Understanding that gives me some perspective and helps me think twice before labeling someone. Me and Alek Oestreng have been talking about this, and to some extent, SoMe is good for you if you treat it with resect. But also, taking time off of these networks is important, and I do that more frequently now. If I feel that I get stuck on my phone, I’ll put it in a different room and go do something useful, like clean the house, exercise, climb read a book…. anything that doesn’t involve a screen.

So that’s probably the way it affected me most. Just stealing time. Time that I could have used to do something meaningful. I still slip up for sure, but I try my best. But it is very easy to do it, because it means that you can just lay in bed and just do nothing. Sounds comforting right? Not really. The aftereffects weigh on you because, the stress that comes when you didn’t finish your goals for the day starts to add up. And for me, that takes away some of my self confidence.

Thomas with Simon Favez in Happo Banks, Japan by Ahriel

I wonder if it’s even harder on you since lots of the guys that you grew up with are killing it in snowboarding right now. Is that part of it?
I don’t think of it like that. I’m always hyped for my mates who kill it on and off of the board. It’s more the pressure and critique that I give to myself. Wanting to be better, and to do more gets hard from time to time. I reckon that’s because I want to show myself that I can be better.

There was a time when I wanted to prove myself to everyone else. Not a good place to be, I think. For me, it’s important that the things that you love are for you, and only you. Not because you want that sponsorship, or that chick, or that house… but because it will give you a sense of meaning. It strengthens you as a human being. Pushing yourself to see how much you can learn and how far you can go. This also has a downside for sure, if you don’t reach your goal, that hurts bad.

I feel like there’s a weird thing in snowboarding where it’s important to be critical. Grabs have to be proper. Style has to be on point. Spots have to be creative… do you think that we take it a bit too far sometimes?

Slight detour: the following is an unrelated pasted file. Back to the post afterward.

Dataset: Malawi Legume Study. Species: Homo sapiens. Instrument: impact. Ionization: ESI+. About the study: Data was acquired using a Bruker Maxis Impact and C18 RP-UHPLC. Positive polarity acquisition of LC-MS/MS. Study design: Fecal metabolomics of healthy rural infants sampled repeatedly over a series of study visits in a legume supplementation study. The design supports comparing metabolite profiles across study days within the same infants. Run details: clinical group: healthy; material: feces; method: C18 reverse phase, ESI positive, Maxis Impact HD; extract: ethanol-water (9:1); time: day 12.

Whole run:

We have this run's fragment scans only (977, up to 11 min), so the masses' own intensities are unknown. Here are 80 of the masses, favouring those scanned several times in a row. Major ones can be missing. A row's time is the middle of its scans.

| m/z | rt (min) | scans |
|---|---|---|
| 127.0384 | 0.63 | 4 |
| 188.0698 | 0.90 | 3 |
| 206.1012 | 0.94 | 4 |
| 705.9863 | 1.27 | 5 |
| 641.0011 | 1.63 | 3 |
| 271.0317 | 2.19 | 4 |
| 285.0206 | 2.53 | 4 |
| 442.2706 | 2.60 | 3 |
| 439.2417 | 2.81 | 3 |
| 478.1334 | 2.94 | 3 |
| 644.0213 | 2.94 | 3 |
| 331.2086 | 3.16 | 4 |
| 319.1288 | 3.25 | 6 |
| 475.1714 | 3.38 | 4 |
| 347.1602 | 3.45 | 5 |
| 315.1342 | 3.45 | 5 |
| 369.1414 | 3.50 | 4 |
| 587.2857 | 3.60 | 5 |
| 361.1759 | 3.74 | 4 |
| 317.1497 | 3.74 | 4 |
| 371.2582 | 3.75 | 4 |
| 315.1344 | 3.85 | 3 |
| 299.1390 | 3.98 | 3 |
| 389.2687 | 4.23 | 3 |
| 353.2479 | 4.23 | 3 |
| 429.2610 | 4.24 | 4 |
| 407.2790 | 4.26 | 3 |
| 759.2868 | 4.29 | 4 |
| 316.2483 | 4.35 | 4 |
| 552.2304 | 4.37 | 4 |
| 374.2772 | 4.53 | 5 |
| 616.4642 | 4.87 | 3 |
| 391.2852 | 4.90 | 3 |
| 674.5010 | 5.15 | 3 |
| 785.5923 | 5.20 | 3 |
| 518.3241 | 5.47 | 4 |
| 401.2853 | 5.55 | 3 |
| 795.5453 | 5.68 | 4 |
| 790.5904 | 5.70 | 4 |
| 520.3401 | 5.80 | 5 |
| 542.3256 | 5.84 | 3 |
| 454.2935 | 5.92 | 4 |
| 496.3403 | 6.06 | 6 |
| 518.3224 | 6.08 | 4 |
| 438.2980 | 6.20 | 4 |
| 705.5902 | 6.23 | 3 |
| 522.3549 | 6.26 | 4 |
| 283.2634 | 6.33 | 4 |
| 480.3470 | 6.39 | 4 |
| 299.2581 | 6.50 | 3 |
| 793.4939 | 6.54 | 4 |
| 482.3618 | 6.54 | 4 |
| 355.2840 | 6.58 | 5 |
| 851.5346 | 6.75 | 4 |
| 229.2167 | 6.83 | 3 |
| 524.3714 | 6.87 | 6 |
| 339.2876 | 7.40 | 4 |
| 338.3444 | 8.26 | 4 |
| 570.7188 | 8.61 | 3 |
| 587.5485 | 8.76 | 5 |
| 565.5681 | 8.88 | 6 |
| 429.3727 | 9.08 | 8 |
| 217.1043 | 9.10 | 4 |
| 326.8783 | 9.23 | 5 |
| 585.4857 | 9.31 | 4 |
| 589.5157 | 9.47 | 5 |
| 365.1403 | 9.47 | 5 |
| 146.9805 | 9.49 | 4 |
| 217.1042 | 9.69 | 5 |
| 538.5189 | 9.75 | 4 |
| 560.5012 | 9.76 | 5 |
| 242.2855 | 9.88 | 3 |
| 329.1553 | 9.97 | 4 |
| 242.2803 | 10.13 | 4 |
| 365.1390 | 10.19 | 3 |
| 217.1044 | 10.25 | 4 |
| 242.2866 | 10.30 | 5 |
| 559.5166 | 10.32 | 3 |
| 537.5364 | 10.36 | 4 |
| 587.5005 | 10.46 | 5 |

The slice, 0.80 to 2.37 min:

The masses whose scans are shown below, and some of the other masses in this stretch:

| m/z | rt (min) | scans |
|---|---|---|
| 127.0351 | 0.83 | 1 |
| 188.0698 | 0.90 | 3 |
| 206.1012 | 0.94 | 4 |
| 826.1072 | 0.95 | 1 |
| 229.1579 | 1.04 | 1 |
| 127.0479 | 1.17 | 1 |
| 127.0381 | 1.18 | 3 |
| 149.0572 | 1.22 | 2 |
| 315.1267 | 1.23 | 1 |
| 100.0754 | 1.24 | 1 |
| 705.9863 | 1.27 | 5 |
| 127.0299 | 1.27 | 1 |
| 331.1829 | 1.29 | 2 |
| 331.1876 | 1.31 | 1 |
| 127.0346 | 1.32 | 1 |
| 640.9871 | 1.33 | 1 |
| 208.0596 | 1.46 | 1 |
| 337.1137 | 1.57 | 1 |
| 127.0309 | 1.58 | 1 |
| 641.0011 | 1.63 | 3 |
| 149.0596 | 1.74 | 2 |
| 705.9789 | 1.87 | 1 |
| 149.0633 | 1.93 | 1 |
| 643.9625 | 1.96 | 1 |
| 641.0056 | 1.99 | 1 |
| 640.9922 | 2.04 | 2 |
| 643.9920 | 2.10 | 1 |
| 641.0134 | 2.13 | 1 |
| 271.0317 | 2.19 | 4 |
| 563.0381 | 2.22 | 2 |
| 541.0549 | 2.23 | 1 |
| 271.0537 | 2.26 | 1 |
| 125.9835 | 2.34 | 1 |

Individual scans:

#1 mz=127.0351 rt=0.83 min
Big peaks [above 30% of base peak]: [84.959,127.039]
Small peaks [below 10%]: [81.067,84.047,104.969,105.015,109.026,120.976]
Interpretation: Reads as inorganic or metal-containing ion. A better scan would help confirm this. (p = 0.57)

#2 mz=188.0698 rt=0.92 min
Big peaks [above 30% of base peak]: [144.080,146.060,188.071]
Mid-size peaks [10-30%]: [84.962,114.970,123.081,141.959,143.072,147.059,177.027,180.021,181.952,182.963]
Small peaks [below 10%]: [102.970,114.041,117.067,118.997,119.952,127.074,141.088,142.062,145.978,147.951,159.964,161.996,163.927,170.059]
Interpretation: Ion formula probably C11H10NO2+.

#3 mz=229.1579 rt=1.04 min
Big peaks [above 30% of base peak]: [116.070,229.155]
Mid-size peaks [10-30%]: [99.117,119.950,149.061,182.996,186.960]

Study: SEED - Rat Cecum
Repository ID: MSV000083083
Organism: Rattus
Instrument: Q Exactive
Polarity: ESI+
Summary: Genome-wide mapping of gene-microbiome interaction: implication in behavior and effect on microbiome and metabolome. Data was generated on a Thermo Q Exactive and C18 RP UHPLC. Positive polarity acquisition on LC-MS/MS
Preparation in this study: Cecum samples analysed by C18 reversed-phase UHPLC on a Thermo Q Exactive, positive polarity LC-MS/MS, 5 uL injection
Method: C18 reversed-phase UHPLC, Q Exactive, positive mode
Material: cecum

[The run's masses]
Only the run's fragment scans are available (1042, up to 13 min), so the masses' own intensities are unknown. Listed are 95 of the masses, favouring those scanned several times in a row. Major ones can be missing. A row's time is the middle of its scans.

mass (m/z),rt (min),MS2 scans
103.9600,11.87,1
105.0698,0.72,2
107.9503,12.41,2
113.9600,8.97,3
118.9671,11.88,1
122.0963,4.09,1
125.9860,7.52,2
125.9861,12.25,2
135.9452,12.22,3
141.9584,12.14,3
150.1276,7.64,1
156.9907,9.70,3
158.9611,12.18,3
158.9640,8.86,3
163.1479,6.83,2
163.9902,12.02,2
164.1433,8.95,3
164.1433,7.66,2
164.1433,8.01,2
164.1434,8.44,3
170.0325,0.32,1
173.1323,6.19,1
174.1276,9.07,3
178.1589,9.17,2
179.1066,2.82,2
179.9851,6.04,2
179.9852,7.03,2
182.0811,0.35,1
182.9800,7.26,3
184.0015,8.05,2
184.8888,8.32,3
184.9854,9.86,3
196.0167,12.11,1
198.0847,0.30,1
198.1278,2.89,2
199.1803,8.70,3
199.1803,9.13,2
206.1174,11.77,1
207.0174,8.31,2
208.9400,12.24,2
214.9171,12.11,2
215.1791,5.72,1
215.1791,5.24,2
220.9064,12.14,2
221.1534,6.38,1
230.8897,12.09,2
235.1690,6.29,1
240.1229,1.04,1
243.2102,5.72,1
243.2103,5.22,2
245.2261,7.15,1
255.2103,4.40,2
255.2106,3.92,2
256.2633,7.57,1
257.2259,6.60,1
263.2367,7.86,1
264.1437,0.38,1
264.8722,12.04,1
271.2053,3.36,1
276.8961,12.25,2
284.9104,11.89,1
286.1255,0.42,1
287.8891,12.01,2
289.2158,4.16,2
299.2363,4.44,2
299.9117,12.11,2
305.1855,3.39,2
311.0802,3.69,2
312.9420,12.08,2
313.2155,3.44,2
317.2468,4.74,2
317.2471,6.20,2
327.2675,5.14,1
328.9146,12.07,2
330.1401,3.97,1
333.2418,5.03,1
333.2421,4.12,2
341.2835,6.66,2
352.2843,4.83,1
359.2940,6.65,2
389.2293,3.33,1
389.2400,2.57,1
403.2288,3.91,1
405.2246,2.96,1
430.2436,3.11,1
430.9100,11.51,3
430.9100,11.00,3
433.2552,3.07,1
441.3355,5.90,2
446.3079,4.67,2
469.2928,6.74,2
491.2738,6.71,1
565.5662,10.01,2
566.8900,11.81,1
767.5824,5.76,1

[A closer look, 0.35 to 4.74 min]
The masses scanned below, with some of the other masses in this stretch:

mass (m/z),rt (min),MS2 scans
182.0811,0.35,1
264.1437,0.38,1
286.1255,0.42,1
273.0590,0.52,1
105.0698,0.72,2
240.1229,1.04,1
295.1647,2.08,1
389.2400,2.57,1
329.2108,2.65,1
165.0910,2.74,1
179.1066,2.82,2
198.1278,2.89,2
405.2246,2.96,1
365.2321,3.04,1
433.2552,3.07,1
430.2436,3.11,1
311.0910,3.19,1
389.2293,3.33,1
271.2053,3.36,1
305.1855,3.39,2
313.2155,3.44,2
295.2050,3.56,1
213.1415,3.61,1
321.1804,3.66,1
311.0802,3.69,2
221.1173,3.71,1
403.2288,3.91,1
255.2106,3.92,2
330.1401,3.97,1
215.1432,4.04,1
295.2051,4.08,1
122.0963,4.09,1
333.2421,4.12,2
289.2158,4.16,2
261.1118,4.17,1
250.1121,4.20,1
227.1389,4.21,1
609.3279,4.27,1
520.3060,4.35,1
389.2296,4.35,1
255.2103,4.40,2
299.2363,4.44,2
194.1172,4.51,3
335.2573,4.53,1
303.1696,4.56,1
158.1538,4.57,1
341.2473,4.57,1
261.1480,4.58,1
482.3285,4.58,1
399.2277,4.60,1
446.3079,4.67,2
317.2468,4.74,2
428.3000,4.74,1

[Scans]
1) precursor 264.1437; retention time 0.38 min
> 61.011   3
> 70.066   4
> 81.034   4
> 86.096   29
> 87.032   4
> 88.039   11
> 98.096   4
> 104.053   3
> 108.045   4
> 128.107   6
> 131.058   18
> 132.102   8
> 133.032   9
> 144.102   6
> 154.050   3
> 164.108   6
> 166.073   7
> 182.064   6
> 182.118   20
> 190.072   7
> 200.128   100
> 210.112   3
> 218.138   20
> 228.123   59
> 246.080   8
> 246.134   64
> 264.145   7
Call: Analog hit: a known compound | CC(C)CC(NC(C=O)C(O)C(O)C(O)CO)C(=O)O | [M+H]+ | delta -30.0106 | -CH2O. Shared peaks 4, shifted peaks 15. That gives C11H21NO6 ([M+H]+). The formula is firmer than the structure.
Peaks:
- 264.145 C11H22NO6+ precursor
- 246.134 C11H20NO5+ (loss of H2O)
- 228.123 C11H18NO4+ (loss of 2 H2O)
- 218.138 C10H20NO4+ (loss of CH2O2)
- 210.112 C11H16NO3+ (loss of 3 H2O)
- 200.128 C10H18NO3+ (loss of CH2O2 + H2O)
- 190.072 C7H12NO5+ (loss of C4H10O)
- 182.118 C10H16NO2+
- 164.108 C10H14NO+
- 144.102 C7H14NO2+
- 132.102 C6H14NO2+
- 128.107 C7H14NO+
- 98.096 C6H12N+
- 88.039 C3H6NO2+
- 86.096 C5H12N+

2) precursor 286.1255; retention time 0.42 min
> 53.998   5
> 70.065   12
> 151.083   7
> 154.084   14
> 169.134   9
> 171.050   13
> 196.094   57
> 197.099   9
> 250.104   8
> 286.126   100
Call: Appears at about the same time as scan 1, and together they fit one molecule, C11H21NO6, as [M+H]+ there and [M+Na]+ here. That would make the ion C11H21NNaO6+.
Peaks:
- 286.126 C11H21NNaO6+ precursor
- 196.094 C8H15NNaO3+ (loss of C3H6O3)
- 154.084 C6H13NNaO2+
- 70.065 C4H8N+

The biggest critic in life is you, towards yourself.

But when it comes to snowboarding, I fell like it is still important to be critical towards yourself, but in a positive manner. You should push yourself to be better, but not in a way that makes you not believe in yourself. It’s a fine game of balance.

Someone said that the most important conversation that you have is the one you have with yourself. That is so true. Not being too hard on yourself is very important. Always give yourself some credit and keep pushing. So I reckon that there is a balance, and that balance is different for everyone. It’s always evolving as we go through life.

Thomas Hübert, Dam Planting in Norikura, Japan by Ahriel

What would you say to the people who look at your life, as a snowboarder and maybe they don’t take your struggles so seriously? Like the classic, “first world problem” argument…
This was part of my struggle, and I feel that it’s important to say, don’t compare your issue to mine. People might think, oh, he had real issues, so mine don’t count. Let me just stop you right there. Yes they matter. Don’t compare your problems to others. They are all equally valid!

When society says that you have nothing to complain about, that’s when we shut everything out. I spoke about this with Alek, and this is something that I reckon everyone struggles with. Let’s make it acceptable to not be doing well, no matter where you come from, rich or poor, or whatever. I reckon that will do us a lot of good.

I’ve heard so many stories of former pros struggling with depression towards the end of their carriers. Is there anything that the snowboard industry and media can do to support our pros better?
It’s just so important to ask how someone is really doing. I can’t stress this enough. The last few days, people have reached out and so many have said to me, “I never thought this could happen to you. You are always happy, smiling, and so on.” We don’t know how people feel until they tell us. So ask and listen. Maybe we should even make a foundation where boarders can reach out and ask for help or get some advice?

You you know what the media can do? Just show how boring life actually can be. It sounds dumb, but things like cleaning your house, washing clothes, washing dishes and so on. Not the funnest thing to do, but so important for your own self respect. Just show that life isn’t always about snowboarding, travel and beers. You need to take care of your surroundings to thrive.